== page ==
(2) The Upper Tribunal must have regard to any view expressed by a party when deciding whether to hold a hearing to consider any matter, and the form of any such hearing.
(3) In immigration judicial review proceedings, the Upper Tribunal must hold a hearing before making a decision which disposes of proceedings.
(4) Paragraph (3) does not affect the power of the Upper Tribunal to-

(a) strike out a party's case, pursuant to rule 8(1)(b) or 8(2);
(b) consent to withdrawal, pursuant to rule 17;
(c) determine an application for permission to bring judicial review proceedings, pursuant to rule 30; or
(d) make a consent order disposing of proceedings, pursuant to rule 39, without a hearing.

7. The grounds on which the appellant sought permission to appeal assert the Judge erred in law in his application of the decisions in Chen and Chikwamba, in not considering Agyarko, in not considering the respondents Long Residence Guidance, erred in relation to the public interest in the proportionality assessment, erred by not making a reasoned calculation of the days the appellant could have discounted towards the 18 months or correct number of days required for ILR, and erred in law when considering section 117B for the reasons set out in the application for permission to appeal.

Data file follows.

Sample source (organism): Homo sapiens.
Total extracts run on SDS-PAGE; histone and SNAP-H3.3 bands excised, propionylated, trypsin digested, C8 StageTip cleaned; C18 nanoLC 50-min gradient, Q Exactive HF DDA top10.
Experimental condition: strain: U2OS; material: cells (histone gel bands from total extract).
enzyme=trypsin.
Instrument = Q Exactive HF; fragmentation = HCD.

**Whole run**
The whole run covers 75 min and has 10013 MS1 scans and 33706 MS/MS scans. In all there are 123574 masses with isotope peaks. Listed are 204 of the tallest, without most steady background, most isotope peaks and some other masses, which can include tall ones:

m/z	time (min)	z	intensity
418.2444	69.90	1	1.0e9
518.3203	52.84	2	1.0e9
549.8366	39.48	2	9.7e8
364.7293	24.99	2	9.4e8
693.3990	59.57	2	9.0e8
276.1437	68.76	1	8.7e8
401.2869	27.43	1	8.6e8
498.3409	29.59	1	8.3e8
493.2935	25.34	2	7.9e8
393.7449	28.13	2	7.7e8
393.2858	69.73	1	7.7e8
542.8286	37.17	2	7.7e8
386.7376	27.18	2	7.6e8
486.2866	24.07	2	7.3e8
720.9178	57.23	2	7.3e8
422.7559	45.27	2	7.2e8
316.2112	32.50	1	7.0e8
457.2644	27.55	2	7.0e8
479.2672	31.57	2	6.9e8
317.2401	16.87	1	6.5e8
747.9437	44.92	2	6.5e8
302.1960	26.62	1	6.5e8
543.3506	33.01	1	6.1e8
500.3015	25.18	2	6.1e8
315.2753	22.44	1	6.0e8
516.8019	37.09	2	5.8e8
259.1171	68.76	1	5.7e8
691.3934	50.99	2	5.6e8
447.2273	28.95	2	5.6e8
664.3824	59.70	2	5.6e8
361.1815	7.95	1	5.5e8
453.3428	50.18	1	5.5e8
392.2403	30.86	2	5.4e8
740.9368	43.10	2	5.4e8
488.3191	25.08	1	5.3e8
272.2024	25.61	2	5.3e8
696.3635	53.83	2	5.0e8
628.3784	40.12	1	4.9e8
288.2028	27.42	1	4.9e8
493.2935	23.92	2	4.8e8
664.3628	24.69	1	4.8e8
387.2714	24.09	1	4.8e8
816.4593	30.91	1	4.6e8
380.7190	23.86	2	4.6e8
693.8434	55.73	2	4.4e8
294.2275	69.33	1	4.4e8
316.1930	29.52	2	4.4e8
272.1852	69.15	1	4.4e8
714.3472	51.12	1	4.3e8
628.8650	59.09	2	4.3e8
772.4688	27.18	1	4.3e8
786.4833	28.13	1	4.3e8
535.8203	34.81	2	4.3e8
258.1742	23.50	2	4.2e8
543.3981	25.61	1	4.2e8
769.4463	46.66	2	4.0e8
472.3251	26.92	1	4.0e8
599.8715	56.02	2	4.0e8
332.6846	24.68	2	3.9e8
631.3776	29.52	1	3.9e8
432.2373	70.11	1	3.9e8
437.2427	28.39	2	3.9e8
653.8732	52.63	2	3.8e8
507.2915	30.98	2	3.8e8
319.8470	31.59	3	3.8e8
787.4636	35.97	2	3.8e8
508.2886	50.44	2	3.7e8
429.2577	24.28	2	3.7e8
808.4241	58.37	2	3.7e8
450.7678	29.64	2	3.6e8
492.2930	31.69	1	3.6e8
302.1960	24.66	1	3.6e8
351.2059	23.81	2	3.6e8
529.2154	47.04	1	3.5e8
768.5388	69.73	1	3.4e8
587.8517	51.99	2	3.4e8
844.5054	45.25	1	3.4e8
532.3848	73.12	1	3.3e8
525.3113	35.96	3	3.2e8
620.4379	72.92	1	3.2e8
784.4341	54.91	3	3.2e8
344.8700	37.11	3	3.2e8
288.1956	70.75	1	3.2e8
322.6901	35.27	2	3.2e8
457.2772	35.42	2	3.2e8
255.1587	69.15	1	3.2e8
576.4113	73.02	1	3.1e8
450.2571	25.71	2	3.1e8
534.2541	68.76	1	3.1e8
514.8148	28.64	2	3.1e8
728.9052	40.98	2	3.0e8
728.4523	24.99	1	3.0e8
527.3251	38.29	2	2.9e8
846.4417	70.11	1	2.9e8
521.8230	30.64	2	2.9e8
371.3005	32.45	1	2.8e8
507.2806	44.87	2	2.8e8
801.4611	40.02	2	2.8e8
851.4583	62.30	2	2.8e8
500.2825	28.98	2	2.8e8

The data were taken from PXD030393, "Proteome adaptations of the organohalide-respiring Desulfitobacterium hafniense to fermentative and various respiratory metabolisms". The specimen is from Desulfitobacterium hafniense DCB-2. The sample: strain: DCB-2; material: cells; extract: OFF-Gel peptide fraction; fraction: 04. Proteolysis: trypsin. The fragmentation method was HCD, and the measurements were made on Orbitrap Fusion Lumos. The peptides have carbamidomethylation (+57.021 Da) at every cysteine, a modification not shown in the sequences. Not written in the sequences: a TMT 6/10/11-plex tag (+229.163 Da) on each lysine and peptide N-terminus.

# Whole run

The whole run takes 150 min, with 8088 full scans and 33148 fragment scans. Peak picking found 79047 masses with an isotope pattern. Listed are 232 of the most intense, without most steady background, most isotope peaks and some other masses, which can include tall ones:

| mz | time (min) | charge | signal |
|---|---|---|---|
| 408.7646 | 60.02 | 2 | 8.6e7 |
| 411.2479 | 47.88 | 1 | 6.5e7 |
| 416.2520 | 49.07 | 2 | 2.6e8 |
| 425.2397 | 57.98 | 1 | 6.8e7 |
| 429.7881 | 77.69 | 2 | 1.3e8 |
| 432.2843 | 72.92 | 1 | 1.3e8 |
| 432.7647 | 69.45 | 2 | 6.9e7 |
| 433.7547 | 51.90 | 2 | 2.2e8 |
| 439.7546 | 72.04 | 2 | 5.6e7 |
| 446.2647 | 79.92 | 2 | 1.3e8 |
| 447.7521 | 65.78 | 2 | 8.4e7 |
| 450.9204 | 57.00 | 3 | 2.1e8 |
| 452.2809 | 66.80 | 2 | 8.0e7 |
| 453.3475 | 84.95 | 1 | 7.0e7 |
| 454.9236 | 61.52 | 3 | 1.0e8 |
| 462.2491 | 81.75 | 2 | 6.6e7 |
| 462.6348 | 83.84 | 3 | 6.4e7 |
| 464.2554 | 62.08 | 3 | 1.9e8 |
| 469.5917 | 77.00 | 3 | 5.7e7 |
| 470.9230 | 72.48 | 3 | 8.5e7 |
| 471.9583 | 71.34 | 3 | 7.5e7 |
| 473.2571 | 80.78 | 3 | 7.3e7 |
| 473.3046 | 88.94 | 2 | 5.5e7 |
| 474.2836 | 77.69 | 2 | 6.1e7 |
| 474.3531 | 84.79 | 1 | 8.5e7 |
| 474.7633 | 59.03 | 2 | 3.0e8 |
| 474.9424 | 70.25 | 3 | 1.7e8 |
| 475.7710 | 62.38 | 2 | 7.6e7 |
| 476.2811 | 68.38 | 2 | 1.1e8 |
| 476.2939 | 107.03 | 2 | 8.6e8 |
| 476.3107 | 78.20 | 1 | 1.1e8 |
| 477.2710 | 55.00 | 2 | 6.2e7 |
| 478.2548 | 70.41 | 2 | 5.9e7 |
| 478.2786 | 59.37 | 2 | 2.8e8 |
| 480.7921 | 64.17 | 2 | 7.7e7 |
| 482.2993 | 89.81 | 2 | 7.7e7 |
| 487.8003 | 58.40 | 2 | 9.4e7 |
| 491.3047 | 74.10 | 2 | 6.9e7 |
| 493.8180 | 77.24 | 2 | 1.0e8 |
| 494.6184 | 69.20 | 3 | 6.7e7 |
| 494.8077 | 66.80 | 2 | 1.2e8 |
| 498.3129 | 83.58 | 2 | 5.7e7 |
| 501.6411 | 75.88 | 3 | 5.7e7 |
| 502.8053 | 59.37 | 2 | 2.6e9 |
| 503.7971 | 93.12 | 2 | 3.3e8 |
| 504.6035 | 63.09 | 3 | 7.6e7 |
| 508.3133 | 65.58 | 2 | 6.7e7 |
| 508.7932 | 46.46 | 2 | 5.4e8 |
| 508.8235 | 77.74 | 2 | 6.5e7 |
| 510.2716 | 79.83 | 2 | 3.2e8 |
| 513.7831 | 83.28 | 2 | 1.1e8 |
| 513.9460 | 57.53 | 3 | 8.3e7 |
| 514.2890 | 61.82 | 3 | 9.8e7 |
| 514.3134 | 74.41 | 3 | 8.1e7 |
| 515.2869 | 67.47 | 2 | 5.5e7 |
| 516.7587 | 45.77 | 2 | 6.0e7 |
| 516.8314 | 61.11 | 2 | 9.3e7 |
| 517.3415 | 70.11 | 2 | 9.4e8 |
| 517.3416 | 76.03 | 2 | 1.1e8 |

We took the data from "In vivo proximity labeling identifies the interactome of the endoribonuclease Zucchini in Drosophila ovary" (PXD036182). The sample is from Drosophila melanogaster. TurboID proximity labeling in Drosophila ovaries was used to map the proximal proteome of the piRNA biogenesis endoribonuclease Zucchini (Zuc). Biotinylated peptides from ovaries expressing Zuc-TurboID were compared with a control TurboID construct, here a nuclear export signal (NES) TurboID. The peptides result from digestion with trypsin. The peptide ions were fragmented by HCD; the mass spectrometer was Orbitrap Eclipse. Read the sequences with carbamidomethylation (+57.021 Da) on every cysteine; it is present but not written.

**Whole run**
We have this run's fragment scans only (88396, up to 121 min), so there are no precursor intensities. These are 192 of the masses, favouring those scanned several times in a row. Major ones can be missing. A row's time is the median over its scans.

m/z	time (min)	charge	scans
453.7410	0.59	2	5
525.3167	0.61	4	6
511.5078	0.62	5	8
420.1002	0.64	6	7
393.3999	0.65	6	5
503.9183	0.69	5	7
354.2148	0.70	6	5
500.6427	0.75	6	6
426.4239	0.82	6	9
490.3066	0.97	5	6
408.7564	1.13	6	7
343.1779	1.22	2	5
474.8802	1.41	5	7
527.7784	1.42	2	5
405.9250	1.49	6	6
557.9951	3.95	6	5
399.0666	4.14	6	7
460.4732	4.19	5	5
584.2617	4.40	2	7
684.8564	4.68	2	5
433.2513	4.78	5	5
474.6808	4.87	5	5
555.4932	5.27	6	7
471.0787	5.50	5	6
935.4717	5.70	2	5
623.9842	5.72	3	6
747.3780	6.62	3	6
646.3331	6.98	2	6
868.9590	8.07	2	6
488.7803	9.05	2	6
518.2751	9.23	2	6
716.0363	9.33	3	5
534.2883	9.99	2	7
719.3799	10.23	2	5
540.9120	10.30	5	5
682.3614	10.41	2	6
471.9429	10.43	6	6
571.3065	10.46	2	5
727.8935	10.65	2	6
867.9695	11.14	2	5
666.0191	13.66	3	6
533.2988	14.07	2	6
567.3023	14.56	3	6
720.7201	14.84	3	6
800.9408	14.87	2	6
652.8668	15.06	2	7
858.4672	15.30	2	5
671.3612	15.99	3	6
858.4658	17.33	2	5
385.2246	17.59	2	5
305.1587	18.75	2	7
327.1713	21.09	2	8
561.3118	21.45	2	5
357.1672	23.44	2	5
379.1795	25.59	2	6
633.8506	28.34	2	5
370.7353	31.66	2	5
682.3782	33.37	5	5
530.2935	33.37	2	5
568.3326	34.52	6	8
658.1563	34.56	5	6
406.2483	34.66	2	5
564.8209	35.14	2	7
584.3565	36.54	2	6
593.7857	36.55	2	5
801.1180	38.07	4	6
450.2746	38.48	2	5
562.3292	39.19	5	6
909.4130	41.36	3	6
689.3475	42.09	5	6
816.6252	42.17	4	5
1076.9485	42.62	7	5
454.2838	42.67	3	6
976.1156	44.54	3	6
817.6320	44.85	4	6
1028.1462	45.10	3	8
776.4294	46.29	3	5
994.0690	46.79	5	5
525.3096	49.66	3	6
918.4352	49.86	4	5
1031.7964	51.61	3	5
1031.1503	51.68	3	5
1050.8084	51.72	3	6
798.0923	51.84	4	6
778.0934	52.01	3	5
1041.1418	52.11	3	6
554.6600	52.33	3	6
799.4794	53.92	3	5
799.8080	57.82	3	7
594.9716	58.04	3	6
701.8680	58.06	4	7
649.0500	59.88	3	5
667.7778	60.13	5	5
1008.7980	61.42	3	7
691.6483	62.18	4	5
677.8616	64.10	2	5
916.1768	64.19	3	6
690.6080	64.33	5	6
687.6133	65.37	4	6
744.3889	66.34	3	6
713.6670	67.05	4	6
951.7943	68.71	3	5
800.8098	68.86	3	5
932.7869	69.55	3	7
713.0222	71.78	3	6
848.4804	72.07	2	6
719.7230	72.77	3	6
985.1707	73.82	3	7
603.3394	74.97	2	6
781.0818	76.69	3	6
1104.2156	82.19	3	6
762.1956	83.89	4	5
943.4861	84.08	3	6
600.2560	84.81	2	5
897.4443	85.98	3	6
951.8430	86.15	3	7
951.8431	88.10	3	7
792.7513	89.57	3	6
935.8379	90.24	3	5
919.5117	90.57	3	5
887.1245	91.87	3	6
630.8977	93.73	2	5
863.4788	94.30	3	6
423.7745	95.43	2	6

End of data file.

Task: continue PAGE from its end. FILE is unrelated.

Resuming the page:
8. The reasons it is claimed the Judge erred do not establish the existence of novel, difficult, or complex points of law that could only be properly considered by receiving oral evidence. Ample opportunity has been provided for written submissions to be made and it is not established, in a case where both parties are legally represented, that the interests of justice or the overriding objectives can only be met if an oral hearing takes place.
9. It has not been shown to be inappropriate or unfair to exercise the discretion provided in Rule 34 by enabling the error of law question to be determined on the papers. Nothing has been made out that makes consideration of the issues on the papers not in accordance with overriding objectives at this stage considering the Covid-19 pandemic and resultant arrangements made within the Upper Tribunal.